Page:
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Try a food truck…any food truck. I did this once and poof! Three years later: married.

Read more here.

 

Have You Ever Gone on a Road Trip With Your Coworker?

by Leandra Medine via manrepeller.com

“A week following the road trip, I have just this to say: no matter how much you love Larry David, he is not the person with whom you want to spend three days in a car. And seeing as Amelia’s Repressed Larry David Syndromehas become a case of Full-Blown Psycho David syndrome, I must admit there were at least two moments where I honestly feared for my life. The first time was when we were leaving Manhattan. She kept saying Manhattanites are like city-dwelling pigeons, because just like these pigeons don’t see humans as predators, the Manhattanites don’t see moving cars as a threat. One might argue they hope to get hit: “Come at me, luxury car,” she muttered, doing her best pedestrian impersonation. “I could use the cash settlement.” Read more here

 

The chicest way to stay sunburn-free on the beach

By Jamie McKillop Via Well & Good

Say goodbye to the half-broken beach umbrella that haunts your closet like the ghost of sandy summers past. Aussie brand Lovin’ Summer wants to up your sun-protection game with totally chic new beach “tents” in which to apply your SPF 30 and actually read a book.

The brand just launched stateside, offering four tent styles, in fashionable patterns and colors, each named after an iconic beach from around the world. They all have UPF 40 fabric, and come neatly packaged with a matching carryall bag.

It also meets an important criteria in the things-you-lug-to-the-beach department: the company swears the tents are easily assembled by one person, so you don’t have to be the maniac wrestling with your shade-lending accessory for hours, only to give up and risk a burn.

At $169 a pop, they don’t come cheap. But can you really put a price on sun protection (that doesn’t divert attention from the chic new suit you’ve been waiting to wear)?

For more information, visit www.lovinsummer.com

(Photo: Lovin’ Summer)

 

What a 107-year-old poet can teach you about mindfulness

by Lisa Elaine Held Via Well & Good Magizine

It’s a special kind of person who can find meaning in the seemingly pointless, never-ceasing task of daily bed-making.

Peggy Freydberg does just that in the first pages of Poems from the Pond, a recently published collection of her poems, all of which she wrote between the ages of 90 and 106.

“It’s the ultimate lesson in mindfulness,” says author and producer Laurie David, who edited the book. “I now look at the task of making your bed as a gift the day is giving to you. That’s how she did. Making the bed is no longer something you do out of drudgery, it’s something you do out of celebration of waking up.” (With every crease and fluff.)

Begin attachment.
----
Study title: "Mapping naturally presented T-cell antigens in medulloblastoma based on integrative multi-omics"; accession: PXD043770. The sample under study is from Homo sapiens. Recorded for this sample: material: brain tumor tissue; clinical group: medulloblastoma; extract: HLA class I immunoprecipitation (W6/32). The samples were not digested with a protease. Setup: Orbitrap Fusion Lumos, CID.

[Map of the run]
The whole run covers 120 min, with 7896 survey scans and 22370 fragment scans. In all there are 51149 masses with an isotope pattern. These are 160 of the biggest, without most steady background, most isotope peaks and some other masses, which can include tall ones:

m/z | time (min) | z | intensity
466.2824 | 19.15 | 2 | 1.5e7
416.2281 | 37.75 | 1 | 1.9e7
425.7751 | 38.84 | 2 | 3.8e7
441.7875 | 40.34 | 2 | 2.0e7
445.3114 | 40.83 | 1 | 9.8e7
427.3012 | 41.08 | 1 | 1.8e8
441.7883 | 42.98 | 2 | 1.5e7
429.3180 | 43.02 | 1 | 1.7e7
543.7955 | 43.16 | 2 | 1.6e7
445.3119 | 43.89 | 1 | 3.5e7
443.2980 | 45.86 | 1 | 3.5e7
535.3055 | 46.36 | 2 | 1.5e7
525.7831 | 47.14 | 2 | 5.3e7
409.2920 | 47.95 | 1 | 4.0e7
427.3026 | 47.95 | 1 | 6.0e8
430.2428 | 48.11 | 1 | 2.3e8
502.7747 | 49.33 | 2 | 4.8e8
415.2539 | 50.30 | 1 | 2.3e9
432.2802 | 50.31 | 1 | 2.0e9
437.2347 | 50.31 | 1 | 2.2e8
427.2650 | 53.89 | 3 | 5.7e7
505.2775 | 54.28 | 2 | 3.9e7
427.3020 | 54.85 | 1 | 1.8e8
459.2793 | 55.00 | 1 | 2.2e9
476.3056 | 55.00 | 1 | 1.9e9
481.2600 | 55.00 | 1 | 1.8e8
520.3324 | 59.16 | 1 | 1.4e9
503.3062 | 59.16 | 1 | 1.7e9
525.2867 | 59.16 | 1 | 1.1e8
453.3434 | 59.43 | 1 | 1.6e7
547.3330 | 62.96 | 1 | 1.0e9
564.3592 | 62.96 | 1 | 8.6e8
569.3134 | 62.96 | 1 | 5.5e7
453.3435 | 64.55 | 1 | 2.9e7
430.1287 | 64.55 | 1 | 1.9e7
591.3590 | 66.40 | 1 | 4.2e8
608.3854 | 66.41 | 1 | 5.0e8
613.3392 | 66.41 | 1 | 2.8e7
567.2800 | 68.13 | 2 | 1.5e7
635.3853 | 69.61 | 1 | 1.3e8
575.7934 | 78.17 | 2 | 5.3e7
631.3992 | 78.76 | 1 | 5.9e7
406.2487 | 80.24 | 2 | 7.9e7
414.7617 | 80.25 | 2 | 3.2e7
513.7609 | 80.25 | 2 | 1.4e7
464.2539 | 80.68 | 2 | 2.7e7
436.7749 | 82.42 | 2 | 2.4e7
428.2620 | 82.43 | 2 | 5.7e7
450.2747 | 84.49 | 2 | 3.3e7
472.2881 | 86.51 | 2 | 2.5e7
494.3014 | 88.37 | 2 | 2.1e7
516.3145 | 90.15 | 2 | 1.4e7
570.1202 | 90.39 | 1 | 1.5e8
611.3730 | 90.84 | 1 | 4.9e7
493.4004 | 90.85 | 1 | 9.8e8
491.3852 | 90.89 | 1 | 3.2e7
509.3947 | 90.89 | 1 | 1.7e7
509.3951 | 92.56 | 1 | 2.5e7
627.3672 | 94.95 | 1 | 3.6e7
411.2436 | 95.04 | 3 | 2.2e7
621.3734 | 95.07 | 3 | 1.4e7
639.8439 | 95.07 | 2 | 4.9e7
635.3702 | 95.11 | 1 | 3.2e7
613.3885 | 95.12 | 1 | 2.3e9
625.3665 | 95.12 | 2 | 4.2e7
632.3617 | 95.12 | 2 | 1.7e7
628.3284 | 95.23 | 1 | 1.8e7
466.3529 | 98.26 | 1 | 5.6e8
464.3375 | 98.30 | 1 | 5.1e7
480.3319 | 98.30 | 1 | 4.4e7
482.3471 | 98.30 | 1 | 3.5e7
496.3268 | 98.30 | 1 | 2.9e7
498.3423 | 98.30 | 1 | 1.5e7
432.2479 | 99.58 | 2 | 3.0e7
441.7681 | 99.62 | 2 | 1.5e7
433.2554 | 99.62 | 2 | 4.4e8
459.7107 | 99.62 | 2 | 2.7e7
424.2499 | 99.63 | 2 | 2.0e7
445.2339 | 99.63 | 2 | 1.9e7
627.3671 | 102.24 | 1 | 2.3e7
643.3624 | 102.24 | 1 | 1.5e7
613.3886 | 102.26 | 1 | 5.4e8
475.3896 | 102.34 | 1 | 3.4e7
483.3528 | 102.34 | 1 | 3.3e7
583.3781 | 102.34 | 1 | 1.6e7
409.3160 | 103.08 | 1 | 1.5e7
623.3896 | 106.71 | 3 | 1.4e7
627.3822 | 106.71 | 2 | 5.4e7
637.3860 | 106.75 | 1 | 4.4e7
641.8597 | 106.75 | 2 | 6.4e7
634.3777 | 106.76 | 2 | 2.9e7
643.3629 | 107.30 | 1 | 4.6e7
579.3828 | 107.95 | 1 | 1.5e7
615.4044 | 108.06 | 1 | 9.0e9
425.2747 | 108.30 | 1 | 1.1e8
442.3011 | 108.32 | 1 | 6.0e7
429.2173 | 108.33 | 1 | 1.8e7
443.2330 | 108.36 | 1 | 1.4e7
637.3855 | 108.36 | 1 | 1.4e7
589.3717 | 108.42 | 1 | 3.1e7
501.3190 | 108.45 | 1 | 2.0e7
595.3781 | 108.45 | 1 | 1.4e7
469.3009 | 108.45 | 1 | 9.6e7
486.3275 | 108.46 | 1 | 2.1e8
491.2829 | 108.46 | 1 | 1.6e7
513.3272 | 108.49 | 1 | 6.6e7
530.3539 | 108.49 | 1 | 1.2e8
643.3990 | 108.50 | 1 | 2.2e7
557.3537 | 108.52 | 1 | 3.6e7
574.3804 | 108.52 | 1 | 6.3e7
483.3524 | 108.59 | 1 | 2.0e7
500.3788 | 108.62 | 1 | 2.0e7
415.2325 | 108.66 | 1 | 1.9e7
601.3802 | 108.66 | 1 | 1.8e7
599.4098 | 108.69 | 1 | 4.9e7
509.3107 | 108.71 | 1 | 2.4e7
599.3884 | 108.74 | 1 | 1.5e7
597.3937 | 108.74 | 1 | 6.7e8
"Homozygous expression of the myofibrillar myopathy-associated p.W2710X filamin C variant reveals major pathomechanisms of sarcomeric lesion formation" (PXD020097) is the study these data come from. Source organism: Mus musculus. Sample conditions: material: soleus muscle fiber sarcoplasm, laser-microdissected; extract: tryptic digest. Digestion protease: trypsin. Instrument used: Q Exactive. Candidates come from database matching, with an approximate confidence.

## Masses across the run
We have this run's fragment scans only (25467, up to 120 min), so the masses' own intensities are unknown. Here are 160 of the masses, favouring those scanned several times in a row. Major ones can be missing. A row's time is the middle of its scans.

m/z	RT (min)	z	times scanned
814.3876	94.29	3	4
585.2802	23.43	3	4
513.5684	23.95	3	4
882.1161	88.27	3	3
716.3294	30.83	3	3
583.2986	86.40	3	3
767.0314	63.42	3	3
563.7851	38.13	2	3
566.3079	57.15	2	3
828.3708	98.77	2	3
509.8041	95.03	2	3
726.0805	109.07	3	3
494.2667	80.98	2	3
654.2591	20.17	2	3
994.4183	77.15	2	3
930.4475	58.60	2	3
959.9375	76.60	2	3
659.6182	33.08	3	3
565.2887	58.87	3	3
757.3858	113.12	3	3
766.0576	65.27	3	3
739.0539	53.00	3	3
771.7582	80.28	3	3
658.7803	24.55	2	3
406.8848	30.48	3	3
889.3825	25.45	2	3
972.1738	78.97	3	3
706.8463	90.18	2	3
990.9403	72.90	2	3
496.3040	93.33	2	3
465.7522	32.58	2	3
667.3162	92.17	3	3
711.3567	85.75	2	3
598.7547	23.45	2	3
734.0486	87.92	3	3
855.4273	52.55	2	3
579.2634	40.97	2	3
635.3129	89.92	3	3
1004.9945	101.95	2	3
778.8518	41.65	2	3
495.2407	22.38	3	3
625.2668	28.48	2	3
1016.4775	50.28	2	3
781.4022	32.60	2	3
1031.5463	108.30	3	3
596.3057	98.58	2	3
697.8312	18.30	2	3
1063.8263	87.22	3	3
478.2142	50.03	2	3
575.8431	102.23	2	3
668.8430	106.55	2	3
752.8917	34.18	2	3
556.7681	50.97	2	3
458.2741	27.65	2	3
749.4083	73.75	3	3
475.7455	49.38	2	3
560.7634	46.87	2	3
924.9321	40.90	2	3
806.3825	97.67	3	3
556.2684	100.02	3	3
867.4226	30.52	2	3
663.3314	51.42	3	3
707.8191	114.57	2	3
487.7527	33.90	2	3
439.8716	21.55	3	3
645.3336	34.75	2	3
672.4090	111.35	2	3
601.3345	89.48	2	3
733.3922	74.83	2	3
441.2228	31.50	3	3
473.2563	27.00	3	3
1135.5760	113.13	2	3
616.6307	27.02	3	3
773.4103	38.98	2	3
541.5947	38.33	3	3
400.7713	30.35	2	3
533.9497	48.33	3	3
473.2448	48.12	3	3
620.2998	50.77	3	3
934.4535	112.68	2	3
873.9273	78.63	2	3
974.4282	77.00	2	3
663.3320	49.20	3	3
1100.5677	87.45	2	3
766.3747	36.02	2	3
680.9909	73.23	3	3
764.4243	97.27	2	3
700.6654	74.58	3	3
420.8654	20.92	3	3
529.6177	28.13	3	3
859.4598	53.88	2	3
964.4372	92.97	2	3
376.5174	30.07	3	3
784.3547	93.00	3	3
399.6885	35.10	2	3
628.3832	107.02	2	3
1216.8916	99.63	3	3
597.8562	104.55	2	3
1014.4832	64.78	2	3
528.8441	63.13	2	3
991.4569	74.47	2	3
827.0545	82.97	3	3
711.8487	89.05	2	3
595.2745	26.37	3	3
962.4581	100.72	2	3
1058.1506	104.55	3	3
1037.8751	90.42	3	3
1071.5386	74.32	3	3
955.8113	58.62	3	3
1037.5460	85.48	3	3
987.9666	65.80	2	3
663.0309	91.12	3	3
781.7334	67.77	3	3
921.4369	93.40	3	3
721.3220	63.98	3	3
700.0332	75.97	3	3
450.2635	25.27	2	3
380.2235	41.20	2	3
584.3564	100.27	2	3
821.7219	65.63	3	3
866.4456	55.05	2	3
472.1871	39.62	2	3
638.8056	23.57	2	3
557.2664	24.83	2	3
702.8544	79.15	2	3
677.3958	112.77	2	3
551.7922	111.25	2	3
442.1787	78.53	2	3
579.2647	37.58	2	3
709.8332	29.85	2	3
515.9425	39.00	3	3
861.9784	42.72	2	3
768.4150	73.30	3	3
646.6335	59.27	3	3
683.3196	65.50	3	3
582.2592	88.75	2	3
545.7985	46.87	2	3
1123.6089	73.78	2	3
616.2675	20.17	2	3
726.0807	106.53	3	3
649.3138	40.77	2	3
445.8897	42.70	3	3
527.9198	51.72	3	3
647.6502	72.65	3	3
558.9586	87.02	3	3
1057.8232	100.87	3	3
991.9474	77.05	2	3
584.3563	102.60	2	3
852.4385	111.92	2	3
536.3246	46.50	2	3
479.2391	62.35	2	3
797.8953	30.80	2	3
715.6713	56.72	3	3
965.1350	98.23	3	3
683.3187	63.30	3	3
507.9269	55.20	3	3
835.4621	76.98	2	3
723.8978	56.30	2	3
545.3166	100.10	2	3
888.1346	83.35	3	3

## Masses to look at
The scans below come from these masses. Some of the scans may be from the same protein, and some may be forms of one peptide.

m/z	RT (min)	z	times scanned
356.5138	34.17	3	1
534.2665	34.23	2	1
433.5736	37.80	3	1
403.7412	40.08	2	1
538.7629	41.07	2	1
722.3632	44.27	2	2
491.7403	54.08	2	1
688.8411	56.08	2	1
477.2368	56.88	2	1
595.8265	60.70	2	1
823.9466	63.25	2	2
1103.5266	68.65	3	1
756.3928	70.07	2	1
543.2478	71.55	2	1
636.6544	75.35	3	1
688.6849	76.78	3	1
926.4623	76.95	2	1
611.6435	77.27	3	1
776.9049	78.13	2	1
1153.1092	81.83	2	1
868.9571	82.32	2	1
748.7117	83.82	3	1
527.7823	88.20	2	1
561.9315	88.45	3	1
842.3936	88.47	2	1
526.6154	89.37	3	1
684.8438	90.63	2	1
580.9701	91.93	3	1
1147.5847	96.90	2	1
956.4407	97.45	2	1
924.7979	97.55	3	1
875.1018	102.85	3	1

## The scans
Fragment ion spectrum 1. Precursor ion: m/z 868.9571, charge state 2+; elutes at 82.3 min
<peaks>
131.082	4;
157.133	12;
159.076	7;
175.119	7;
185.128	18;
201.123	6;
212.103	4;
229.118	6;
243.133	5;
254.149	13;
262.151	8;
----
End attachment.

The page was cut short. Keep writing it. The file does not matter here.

David discovered Freydberg after writer-educator and NPR commentator Nancy Aronie organized a small reading of her poems on Martha’s Vineyard last year. Freydberg was 106 at the time, and when David heard her read, she decided the words needed to be shared with the world. “I knew I had to put it together really fast because my dream was to be able to hand it to her,” she says.

Seven months laterPoems from the Pond was published, and while Freydberg didn’t make it to the official publication date, David did get to show her a copy of the finished pages before she passed away at 107. Since then, the book sold out a first printing almost right away (a second just hit shelves) and has been endorsed and read from by people like U.S. poet laureate Billy Collins and actress Meg Ryan.

I picked it up and read it cover to cover in days, dogearing pages as I found verse after verse that spoke to me. “We’re all struggling with these issues of loss and aging and anxiety and fear, and she addresses all these things in her poems,” David says. She does it by spotting beauty in the mundane and big truths in life’s smallest struggles in a visionary way. A poem about a lost hair comb, for instance, is also a treatise on attachment and searching for answers. And, of course, the bed-making.

Inspired to stop complaining about crumpled sheets? Read “Chorus of Cells,” here. —Lisa Elaine Held

Chorus of Cells
Excerpted from Poems from the Pond, by Peggy Freydberg

Every morning,
even being very old,
(or perhaps because of it),
I like to make my bed.
In fact, the starting of each day
unhelplessly,
is the biggest thing I ever do.
I smooth away the dreams disclosed by tangled sheets,
I smack the dented pillow’s revelations to oblivion,
I finish with the pattern of the spread exactly centered.
The night is won.
And now the day can open.

All this I like to do,
mastering the making of my bed
with hands that trust beginnings.
All this I need to do,
directed by the silent message
of the luxury of my breathing.

And every night,
I like to fold the covers back,
and get in bed,
and live the dark, wise poetry of the night’s dreaming,
dreading the extent of its improbabilities,
but surrendering to the truth it knows and I do not;
even though its technicolor cruelties,
or the music of its myths,
feels like someone else’s experience,
not mine.

I know that I could no more cease
to want to make my bed each morning,
and fold the covers back at night,
than I could cease
to want to put one foot before the other.

Being very old and so because of it,
all this I am compelled to do,
day after day,
night after night,
directed by the silent message
of the constancy of my breathing,
that bears the news I am alive.

(Photo: Eli Dagostino)